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Coverage Measurement in the 2010 Census Certain types of housing units are more likely to be missed than others, yet the Bureau’s current design for the coverage measurement postenumeration survey does not adequately take this into account. Recommendation 6: The Census Bureau should compare its sample design for the 2010 census coverage measurement postenumeration survey with alternate designs that give greater sampling probability to housing units that are anticipated to be hard to enumerate. If an alternate design proves preferable for the joint goals of estimating component coverage error and net coverage error estimation, such a design should be used in place of the current sample design. Thorough analysis of data from the coverage measurement survey offers a unique opportunity to learn how census errors occur and how census processes might be changed to reduce them in the future. Working with outside researchers to the extent possible, the Census Bureau should study and give consideration to a richer menu of analytic methods using data collected from the coverage measurement postenumeration survey. To date, the Census Bureau has not given sufficient attention to developing statistical models that link the frequency of the four components of coverage error to census processes, person and housing characteristics, and other predictors. These models, which can be thought of as forms of discriminant analysis, could use a wide variety of approaches, including logistic regression and various data mining methods, such as classification trees, support vector machines, and neural nets. It may be that modeling the frequency of erroneous enumerations may benefit from an entirely different approach than modeling the frequency of census duplicate enumerations, or census omissions. Consideration should also be given to the potential for using predictor variables that are specific to each type of error. Also, the use of separate models for distinct population subgroups should be considered. Recommendation 12: The Census Bureau should develop regression models that elucidate the various types of census coverage error, using specified dependent and predictor variables. To the extent that the database supporting these models can be made available to external researchers, it is extremely important that the Census Bureau pursue all viable avenues to involve outside researchers in the development of such models. Recommendation 10: In developing the logistic regression models or other types of discriminant-analysis models of match status,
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Coverage Measurement in the 2010 Census correct enumeration status, and components of census coverage error, the Census Bureau should consider: Use of several approaches before focusing on a specific model; besides logistic regression, alternatives should include use of other link functions, discriminant analysis, and various data mining approaches, such as classification trees, support vector machines, and neural nets. Thorough examination of the subset of predictors that is best suited to each individual statistical model; the predictors for these various statistical models need not be identical; however, there may be a benefit to constraining the (logistic regression) models of match rate and correct enumeration rate to have identical variables in the estimation of net coverage error, and research should be carried out to assess whether this benefit outweighs the benefit of selecting variables that are optimal for each of these two logistic regression models. To effectively blend information from auxiliary sources at various levels of geographic and demographic aggregation, random effects modeling and Bayes’ methods also should be examined. This effort will require that considerable resources be allocated for the development and use of these models, comprising essentially a new Census Bureau research program. Recommendation 2: The Census Bureau should allocate sufficient resources, including funding and staff, to assemble and support an ongoing intercensal research program on decennial census improvement. Such a group should focus on using the data from the census and the census coverage measurement programs to identify deficient census processes and to propose better alternatives. The work of this group should be used to help design the census tests early in the next decade. To do this, it is important that sufficient data from 2010 be retained both for the measurement of the components of census coverage error and to provide the predictors that might be useful in these models. Recommendation 13: For a sample of households, the Census Bureau should retain data that provide a comprehensive picture of the census processes used to enumerate it, and the individuals residing in it, to facilitate subsequent evaluation. To allow linking assessment of census coverage error with a history of the census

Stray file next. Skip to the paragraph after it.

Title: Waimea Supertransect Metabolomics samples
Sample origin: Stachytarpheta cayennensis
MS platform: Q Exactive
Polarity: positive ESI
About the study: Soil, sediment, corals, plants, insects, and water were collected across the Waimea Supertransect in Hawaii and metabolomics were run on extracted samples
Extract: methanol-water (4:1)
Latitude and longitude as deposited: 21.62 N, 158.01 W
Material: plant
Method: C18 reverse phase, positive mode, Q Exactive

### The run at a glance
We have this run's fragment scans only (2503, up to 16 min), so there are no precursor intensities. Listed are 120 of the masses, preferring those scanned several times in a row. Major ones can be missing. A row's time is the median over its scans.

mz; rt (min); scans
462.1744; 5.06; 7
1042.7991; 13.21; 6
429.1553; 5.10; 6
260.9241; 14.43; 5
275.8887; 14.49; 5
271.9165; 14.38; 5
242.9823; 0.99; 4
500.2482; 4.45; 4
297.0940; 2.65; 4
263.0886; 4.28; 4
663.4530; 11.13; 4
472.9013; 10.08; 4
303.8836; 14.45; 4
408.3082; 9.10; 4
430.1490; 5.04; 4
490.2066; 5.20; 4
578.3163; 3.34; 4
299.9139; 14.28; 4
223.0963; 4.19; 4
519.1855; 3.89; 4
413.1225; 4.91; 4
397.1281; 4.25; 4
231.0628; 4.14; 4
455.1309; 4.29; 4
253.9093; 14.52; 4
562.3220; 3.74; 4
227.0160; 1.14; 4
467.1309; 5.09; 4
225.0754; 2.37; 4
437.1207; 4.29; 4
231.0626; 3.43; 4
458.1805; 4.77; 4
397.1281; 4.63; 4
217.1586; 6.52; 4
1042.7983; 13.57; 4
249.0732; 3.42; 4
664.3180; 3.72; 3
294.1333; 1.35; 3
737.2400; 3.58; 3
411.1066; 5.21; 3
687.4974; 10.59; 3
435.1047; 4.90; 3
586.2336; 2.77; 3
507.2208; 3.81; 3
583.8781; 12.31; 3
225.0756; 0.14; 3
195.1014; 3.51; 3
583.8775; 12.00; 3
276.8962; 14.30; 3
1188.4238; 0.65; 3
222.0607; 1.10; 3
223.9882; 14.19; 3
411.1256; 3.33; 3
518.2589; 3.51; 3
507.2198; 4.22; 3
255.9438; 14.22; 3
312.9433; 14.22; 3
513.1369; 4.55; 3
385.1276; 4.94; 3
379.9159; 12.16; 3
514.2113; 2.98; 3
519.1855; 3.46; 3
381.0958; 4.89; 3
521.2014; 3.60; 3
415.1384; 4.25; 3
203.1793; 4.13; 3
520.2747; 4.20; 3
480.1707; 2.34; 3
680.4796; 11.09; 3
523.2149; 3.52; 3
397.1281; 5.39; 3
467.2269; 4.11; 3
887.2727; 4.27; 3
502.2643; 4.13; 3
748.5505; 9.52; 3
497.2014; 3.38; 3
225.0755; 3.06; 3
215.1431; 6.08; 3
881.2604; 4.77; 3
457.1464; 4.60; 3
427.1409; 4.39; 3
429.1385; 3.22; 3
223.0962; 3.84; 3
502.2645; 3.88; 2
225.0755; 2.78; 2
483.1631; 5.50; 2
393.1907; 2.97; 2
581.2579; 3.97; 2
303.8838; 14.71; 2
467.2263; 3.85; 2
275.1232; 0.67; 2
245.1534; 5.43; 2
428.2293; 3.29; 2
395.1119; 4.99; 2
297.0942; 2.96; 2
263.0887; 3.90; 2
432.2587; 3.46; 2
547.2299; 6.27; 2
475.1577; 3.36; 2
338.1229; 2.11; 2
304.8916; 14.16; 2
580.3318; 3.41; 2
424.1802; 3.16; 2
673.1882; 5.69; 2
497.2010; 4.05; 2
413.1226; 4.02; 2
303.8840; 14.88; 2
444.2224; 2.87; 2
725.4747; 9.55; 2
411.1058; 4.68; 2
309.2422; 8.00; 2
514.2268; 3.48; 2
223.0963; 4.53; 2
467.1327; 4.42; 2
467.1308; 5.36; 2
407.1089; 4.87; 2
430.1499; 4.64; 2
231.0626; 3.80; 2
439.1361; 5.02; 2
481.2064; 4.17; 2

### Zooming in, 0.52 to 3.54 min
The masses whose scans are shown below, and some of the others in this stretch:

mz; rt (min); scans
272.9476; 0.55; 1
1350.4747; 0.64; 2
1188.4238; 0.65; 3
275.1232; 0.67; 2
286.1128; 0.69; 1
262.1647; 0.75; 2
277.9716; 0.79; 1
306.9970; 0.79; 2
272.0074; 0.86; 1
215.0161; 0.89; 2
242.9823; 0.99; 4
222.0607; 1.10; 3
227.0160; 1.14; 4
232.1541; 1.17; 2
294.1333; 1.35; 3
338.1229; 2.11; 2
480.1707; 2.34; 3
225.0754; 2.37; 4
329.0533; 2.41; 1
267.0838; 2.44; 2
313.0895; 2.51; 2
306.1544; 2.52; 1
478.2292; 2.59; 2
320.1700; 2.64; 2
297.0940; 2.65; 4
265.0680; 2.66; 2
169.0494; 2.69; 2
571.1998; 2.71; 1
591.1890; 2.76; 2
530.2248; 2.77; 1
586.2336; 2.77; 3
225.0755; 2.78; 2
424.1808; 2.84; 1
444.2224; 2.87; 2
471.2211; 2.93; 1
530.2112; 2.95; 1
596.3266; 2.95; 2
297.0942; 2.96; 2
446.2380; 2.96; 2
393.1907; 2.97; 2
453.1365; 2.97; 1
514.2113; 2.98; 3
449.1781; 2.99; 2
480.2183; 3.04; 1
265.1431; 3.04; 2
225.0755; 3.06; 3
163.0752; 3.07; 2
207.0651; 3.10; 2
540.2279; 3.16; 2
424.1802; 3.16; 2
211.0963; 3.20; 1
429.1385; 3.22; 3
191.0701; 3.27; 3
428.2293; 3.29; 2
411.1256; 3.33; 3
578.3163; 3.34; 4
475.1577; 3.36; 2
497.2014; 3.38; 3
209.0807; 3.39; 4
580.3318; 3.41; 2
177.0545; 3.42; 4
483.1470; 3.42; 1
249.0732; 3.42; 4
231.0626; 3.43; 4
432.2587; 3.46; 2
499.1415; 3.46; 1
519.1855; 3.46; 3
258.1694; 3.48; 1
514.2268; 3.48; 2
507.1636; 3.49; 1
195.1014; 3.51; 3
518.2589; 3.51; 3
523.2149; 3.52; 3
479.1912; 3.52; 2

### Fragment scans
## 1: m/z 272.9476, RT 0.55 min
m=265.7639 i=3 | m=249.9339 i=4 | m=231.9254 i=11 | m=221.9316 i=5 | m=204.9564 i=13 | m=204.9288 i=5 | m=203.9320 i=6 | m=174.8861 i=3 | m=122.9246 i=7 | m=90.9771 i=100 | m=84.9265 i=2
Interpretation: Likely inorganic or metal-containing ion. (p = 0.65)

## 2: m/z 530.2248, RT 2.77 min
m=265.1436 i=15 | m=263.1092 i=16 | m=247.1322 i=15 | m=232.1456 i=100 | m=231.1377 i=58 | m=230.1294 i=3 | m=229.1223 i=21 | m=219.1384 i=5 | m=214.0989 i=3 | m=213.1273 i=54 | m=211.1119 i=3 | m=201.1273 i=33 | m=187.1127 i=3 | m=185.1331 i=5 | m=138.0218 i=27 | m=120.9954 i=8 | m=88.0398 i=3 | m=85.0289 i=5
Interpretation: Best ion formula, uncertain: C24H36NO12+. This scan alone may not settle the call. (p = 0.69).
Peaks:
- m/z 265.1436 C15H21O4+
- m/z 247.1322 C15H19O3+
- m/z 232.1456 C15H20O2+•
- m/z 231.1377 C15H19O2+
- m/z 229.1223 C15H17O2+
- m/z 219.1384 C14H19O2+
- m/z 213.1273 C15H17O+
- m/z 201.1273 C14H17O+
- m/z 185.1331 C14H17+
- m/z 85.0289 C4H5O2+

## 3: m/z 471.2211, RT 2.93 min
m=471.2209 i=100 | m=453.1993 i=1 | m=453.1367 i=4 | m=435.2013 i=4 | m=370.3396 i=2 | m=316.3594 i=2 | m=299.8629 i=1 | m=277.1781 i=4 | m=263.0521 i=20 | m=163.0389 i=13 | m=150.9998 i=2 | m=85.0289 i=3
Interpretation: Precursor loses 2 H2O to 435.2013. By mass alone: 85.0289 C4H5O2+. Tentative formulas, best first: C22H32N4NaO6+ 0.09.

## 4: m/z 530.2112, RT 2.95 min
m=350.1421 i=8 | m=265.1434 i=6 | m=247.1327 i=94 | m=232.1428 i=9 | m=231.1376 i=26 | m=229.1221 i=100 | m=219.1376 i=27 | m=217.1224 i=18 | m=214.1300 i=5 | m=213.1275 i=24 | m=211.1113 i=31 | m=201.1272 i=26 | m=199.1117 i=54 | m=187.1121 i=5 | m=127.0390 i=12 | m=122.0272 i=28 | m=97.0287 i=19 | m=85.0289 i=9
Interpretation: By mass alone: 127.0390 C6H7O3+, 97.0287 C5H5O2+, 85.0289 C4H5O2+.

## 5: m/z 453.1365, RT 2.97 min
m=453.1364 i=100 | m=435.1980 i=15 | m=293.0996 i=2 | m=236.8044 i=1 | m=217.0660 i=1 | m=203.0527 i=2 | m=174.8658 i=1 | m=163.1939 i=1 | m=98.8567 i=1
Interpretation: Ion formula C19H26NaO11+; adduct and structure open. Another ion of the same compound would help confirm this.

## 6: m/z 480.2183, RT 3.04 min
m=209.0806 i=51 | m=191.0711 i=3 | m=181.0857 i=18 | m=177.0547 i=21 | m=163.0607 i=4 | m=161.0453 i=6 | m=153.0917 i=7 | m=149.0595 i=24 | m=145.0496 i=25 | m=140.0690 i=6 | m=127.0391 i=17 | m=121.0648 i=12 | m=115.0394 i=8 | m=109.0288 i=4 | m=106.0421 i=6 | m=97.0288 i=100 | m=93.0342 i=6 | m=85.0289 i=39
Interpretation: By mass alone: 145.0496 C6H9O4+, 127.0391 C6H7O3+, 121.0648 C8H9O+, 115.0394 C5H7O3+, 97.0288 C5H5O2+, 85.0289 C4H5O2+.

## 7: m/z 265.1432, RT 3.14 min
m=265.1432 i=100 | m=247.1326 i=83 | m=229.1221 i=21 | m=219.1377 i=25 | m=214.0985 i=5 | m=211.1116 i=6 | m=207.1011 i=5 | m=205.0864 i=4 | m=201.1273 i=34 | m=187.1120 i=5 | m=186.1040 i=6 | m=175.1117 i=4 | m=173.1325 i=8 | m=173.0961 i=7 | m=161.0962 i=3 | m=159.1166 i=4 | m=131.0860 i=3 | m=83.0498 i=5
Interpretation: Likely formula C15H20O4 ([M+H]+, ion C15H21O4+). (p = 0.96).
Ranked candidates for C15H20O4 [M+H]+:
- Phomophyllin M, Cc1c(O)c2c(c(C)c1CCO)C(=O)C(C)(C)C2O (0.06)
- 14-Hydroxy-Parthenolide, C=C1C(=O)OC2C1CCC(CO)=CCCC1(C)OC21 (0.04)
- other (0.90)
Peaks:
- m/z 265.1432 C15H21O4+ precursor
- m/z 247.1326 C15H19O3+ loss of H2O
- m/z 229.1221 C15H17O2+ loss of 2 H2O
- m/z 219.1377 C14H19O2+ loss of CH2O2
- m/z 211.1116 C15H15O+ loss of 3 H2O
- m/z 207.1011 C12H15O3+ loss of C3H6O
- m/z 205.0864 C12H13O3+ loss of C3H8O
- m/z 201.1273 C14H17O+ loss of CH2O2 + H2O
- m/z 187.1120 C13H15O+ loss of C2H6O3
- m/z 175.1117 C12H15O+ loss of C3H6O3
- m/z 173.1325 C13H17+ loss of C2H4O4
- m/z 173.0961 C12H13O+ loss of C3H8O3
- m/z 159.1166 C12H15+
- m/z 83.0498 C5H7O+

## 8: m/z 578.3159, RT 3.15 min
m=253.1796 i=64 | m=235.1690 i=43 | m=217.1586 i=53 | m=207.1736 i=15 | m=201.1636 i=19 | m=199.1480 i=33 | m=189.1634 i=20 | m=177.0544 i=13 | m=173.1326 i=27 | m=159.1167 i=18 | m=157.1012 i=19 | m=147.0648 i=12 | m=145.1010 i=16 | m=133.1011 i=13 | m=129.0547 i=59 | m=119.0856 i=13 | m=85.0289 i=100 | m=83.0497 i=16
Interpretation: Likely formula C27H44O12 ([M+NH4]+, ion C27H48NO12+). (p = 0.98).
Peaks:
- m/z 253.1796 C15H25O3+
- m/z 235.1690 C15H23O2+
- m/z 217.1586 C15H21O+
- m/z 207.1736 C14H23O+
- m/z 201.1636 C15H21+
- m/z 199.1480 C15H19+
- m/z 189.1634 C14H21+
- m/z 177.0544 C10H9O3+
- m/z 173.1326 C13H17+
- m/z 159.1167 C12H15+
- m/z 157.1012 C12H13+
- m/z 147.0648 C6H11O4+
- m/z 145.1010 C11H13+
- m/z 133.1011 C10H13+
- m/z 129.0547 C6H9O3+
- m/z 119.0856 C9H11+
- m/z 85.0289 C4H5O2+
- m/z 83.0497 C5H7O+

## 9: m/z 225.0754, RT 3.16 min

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Coverage Measurement in the 2010 Census processes, this sample should substantially overlap with the census coverage measurement sample. The creation and exploitation of an analytic database, in order to improve census processes, should be the primary goal of the coverage measurement program in 2010. However, the Census Bureau is focusing instead on producing summary tabulations related to the frequency of the components of coverage error by major census process. Such tabulations will have little value: the complexity of coverage error requires a more sophisticated use of the data through development of statistical models for each component of coverage error. Recommendation 11: The primary output of the Census Bureau’s coverage measurement program in 2010 should be an analytic database that is used to support the development of statistical models to inform census process improvement. The production of summary tabulations should be of lesser priority. In addition to the topics discussed here, the panel also offers recommendations in five areas: (1) the need to retain comprehensive information on the functioning of the coverage follow-up interview, (2) the timing of the coverage follow-up interview in relationship to the timing of the census coverage measurement data collection, (3) the testing of administrative records for various census purposes, (4) the development of improved techniques for treating missing data in coverage measurement models, and (5) research to guide improvement of demographic analysis.